2114 Wallenquist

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2114 Wallenquist
Discovery [1]
Discovered by C.-I. Lagerkvist
Discovery site Mount Stromlo Obs.
Discovery date 19 April 1976
MPC designation 2114 Wallenquist
Named after
Åke Wallenquist
1976 HA · 1930 DG
1942 LD · 1953 GZ
1964 FA · 1970 EO3
1970 EZ2
main-belt · Themis[3]
Orbital characteristics[1]
Epoch 13 January 2016 (JD 2457400.5)
Uncertainty parameter 0
Observation arc 62.66 yr (22,886 days)     
Aphelion 3.6522 AU
Perihelion 2.7458 AU
3.1990 AU
Eccentricity 0.1416
5.72 yr (2,090 days)
Inclination 0.5560°
Physical characteristics
Dimensions 27.67±2.3 km (IRAS:2)[4]
21.12±1.26 km[5]
23.008±0.190 km[6]
27.45 km (derived)[3]
5.510±0.005 h[7]
5.49±0.01 h[8]
5.5078±0.0009 h[9]
0.0838±0.016 (IRAS:2)[4]
0.0447 (derived)[3]

2114 Wallenquist, provisional designation 1976 HA, is a Themistian asteroid from the outer region of the asteroid belt, about 28 kilometers in diameter. It was discovered by Swedish astronomer Claes-Ingvar Lagerkvist at the Australian Mount Stromlo Observatory near Canberra, on 19 April 1976.[10]

The asteroid is a member of the Themis family, a dynamical family of outer-belt asteroids with nearly coplanar ecliptical orbits. It orbits the Sun at a distance of 2.7–3.7 AU once every 5 years and 9 months (2,090 days). Its orbit shows an eccentricity of 0.14 and an inclination of 1 degree from the plane of the ecliptic.[1]

In 2010, a photometric light-curve analysis at the U.S. Goat Mountain Astronomical Research Station (GMARS), California, rendered a well-defined rotation period of 5.510±0.005 hours with a brightness amplitude of 0.22 in magnitude.[7] Two other observations, by French astronomer René Roy at Blauvac Observatory, France, and at the U.S. Palomar Transient Factory gave a period of 5.49±0.01 and 5.5078±0.0009, with an amplitude of 0.30 and 0.23, respectively.[8][9]

According to the surveys carried out by the Infrared Astronomical Satellite, IRAS, the Japanese Akari satellite, and the NEOWISE mission of NASA's Wide-field Infrared Survey Explorer, the asteroid measures between 21.1 and 27.6 kilometers in diameter while its surface has an albedo in the range of 0.08 and 0.15.[4][5][6] The Collaborative Asteroid Lightcurve Link (CALL) derives an even lower albedo of 0.04 and calculates a diameter of 27.5 kilometer. Despite its low albedo, CALL classifies the body as a S-type rather than a darker C-type asteroid.[3]

The minor planet was named in honor of Swedish astronomer Åke Wallenquist (1904–1994), former director of the Kvistaberg Station, after which the minor planet 3331 Kvistaberg is named. After his retirement he was still active at the Uppsala Astronomical Observatory, where he studied dark matter in open clusters. Wallenquist co-discovered the near-Earth Amor asteroid 1980 Tezcatlipoca during his stay at the U.S. Palomar Observatory in 1950.[2]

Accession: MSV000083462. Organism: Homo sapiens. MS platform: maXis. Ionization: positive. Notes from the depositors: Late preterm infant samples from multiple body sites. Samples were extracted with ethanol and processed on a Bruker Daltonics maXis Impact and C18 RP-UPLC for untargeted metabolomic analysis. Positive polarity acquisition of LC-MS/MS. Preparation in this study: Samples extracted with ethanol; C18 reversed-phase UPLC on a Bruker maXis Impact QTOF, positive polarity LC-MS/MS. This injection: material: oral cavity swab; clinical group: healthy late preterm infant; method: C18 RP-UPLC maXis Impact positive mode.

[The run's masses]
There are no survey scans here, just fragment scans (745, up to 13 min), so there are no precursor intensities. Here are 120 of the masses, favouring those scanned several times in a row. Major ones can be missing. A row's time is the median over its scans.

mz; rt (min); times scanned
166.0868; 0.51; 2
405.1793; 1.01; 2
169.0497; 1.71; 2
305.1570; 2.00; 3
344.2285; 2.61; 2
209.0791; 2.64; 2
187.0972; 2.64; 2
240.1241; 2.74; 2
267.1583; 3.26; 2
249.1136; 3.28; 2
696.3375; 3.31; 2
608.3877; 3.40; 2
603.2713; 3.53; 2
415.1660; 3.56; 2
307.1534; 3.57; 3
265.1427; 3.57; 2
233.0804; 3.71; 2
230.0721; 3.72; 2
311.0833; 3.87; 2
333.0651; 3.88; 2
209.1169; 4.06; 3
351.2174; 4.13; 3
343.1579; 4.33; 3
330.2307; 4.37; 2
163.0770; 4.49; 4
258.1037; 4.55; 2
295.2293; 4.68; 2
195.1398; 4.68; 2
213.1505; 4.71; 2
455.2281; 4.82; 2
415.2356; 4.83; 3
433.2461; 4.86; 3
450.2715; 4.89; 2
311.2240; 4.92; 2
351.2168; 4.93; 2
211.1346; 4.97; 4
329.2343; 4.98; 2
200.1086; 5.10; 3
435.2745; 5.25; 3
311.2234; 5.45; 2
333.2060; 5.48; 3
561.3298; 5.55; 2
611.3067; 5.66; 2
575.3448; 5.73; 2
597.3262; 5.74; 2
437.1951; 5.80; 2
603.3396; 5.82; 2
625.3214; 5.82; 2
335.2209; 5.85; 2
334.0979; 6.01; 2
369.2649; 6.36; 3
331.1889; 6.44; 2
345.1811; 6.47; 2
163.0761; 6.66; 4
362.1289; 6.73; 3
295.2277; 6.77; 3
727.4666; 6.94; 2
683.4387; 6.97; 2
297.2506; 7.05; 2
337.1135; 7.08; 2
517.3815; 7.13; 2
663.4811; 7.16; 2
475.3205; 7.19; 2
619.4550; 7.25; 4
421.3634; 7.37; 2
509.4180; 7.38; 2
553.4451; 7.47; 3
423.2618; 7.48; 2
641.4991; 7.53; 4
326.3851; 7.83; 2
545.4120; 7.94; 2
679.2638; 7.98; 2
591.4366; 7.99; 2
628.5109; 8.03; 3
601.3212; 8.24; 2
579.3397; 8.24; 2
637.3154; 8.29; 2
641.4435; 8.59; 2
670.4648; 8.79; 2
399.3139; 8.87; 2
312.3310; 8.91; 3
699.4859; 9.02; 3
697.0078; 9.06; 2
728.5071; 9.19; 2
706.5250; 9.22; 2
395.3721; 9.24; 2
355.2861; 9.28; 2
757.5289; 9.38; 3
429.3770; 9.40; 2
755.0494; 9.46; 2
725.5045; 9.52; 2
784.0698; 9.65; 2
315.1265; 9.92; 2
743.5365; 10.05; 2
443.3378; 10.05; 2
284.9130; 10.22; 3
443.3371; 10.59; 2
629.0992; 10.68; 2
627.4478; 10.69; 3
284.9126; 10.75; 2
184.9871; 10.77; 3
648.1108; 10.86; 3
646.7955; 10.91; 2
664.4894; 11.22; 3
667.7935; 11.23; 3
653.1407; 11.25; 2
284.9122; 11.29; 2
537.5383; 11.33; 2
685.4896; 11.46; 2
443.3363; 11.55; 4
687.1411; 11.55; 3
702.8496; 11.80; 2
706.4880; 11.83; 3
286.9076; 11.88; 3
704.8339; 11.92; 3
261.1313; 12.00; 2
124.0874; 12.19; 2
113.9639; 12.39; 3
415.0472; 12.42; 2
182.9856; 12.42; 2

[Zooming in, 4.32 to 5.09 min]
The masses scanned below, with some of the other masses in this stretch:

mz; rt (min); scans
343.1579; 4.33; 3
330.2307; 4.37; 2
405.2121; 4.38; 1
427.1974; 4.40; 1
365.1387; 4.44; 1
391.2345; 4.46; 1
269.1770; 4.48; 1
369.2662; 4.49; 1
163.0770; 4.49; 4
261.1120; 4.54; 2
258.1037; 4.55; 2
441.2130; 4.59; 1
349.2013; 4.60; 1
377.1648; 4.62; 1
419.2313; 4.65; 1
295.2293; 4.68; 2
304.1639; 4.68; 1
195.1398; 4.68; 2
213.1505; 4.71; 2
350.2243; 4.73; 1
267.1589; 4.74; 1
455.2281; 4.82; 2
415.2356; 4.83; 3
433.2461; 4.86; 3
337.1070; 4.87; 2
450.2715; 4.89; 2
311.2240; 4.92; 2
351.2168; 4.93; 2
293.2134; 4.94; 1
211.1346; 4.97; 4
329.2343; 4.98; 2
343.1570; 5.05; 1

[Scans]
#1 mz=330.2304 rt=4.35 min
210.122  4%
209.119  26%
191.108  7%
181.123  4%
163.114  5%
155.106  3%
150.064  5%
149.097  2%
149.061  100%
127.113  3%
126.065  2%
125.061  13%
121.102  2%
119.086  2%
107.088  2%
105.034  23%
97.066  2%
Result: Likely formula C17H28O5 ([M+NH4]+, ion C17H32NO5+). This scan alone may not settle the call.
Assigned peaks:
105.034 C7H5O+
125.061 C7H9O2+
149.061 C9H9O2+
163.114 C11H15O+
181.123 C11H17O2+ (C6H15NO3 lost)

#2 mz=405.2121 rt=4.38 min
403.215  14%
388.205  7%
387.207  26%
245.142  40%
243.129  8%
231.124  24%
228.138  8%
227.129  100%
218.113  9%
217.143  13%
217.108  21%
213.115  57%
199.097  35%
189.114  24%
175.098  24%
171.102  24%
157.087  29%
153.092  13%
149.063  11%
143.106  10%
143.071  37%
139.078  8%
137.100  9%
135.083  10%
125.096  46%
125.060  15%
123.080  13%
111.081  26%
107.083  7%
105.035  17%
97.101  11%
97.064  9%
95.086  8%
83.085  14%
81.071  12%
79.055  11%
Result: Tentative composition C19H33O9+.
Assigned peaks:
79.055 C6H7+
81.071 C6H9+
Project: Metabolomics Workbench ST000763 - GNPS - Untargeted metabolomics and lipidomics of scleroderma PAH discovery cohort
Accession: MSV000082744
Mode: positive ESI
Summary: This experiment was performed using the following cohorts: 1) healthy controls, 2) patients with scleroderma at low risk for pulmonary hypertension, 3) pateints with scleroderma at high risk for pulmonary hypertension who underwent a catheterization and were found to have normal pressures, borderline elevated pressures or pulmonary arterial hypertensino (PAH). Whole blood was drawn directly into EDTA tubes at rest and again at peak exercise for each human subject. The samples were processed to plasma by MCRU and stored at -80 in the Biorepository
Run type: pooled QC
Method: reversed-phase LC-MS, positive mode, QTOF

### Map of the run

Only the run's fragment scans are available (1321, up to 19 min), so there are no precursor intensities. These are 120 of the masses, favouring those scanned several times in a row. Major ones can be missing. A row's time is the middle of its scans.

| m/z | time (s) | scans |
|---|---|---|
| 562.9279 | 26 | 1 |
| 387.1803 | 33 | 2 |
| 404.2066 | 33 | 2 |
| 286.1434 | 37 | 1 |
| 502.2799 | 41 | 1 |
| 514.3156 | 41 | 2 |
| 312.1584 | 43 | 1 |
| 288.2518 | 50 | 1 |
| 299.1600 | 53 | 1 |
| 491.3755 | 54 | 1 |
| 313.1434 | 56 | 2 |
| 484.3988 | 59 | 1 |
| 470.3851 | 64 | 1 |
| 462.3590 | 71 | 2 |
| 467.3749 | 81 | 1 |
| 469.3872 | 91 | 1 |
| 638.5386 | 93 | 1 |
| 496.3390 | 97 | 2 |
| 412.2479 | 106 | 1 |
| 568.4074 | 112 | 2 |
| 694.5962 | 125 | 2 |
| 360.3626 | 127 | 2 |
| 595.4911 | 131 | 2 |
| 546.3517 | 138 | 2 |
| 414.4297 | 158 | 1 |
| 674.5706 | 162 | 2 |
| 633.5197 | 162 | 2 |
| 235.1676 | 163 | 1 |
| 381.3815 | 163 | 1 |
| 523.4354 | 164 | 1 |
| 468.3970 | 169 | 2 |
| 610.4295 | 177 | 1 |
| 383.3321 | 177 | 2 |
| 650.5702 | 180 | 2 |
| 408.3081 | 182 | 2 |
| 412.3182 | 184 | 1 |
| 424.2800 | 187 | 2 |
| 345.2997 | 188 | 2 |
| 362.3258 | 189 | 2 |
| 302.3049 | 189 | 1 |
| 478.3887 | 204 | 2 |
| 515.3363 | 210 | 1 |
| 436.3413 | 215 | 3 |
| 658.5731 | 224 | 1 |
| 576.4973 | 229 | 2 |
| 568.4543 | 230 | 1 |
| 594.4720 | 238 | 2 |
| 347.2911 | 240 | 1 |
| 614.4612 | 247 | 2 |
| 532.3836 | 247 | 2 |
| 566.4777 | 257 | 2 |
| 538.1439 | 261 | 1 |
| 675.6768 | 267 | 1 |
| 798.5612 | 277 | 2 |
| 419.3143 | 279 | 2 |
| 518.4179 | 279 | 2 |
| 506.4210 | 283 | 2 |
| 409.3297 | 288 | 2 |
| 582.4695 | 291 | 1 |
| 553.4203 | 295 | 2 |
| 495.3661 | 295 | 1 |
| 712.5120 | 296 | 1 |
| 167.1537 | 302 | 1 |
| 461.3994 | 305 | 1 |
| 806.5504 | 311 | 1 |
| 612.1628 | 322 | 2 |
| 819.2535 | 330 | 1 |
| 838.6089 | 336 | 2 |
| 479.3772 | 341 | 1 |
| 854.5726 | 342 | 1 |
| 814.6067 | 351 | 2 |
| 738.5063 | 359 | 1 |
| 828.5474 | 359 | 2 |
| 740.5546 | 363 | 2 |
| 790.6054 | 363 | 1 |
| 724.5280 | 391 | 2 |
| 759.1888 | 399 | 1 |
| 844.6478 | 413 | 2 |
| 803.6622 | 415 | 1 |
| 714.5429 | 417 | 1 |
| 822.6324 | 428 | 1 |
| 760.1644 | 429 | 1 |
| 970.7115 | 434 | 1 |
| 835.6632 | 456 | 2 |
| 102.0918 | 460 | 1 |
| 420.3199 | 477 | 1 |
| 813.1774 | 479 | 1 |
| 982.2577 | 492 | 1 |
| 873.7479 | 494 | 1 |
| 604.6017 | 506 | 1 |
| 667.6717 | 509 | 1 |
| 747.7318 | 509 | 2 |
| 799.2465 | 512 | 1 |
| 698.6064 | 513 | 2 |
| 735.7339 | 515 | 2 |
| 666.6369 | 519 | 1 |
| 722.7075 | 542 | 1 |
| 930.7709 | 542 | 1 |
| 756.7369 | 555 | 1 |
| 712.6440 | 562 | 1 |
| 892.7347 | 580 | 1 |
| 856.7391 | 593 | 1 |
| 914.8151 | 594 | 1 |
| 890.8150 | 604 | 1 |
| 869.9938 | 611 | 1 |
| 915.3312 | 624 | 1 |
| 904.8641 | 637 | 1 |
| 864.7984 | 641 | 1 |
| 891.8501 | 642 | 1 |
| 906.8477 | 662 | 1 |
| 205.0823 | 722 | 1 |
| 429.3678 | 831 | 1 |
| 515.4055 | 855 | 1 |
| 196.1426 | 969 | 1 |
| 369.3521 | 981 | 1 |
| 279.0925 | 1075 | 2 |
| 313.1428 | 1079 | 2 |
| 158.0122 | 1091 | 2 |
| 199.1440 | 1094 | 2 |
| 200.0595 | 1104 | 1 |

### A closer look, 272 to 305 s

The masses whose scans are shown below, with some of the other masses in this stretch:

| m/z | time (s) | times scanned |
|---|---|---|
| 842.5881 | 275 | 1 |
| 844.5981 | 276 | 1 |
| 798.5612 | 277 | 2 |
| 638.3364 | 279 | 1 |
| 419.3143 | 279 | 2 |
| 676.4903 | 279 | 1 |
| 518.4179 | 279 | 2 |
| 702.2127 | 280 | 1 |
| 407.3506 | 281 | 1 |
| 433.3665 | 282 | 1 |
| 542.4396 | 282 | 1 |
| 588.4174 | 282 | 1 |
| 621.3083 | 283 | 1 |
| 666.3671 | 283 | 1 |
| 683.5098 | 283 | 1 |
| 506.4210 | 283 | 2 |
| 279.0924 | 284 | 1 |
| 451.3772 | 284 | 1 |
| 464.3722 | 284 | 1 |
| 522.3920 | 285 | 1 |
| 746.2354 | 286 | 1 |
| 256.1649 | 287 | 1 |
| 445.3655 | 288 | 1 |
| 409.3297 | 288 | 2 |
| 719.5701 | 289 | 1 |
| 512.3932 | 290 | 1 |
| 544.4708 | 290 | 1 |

1. ^ a b c d "JPL Small-Body Database Browser: 2114 Wallenquist (1976 HA)" (2015-12-02 last obs.). Jet Propulsion Laboratory. Retrieved January 2016. 
  2. ^ a b Schmadel, Lutz D. (2007). Dictionary of Minor Planet Names – (2114) Wallenquist. Springer Berlin Heidelberg. pp. 171–172. ISBN 978-3-540-00238-3. Retrieved January 2016. 
  3. ^ a b c d e "LCDB Data for (2114) Wallenquist". Asteroid Lightcurve Database (LCDB). Retrieved January 2016. 
  4. ^ a b c Tedesco, E. F.; Noah, P. V.; Noah, M.; Price, S. D. (October 2004). "IRAS Minor Planet Survey V6.0". NASA Planetary Data System. Bibcode:2004PDSS...12.....T. Retrieved January 2016. 
  5. ^ a b c Usui, Fumihiko; Kuroda, Daisuke; Müller, Thomas G.; Hasegawa, Sunao; Ishiguro, Masateru; Ootsubo, Takafumi; et al. (October 2011). "Asteroid Catalog Using Akari: AKARI/IRC Mid-Infrared Asteroid Survey". Publications of the Astronomical Society of Japan 63 (5): 1117–1138. Bibcode:2011PASJ...63.1117U. doi:10.1093/pasj/63.5.1117. Retrieved January 2016. 
  6. ^ a b c Mainzer, A.; Grav, T.; Masiero, J.; Hand, E.; Bauer, J.; Tholen, D.; et al. (November 2011). "NEOWISE Studies of Spectrophotometrically Classified Asteroids: Preliminary Results". The Astrophysical Journal 741 (2): 25. Bibcode:2011ApJ...741...90M. doi:10.1088/0004-637X/741/2/90. Retrieved January 2016. 
  7. ^ a b Stephens, Robert D. (October 2010). "Asteroids Observed from GMARS and Santana Observatories: 2010 April - June". Bulletin of the Minor Planets (Section of the Association of Lunar and Planetary Observers) 37 (4): 159–161. Bibcode:2010MPBu...37..159S. ISSN 1052-8091. Retrieved January 2016. 
  8. ^ a b Behrend, Raoul. "Asteroids and comets rotation curves – (2114) Wallenquist". Geneva Observatory. Retrieved January 2016. 
  9. ^ a b Waszczak, Adam; Chang, Chan-Kao; Ofek, Eran O.; Laher, Russ; Masci, Frank; Levitan, David; et al. (September 2015). "Asteroid Light Curves from the Palomar Transient Factory Survey: Rotation Periods and Phase Functions from Sparse Photometry". The Astronomical Journal 150 (3): 35. Bibcode:2015AJ....150...75W. doi:10.1088/0004-6256/150/3/75. Retrieved January 2016. 
  10. ^ "2114 Wallenquist (1976 HA)". Minor Planet Center. Retrieved January 2016. 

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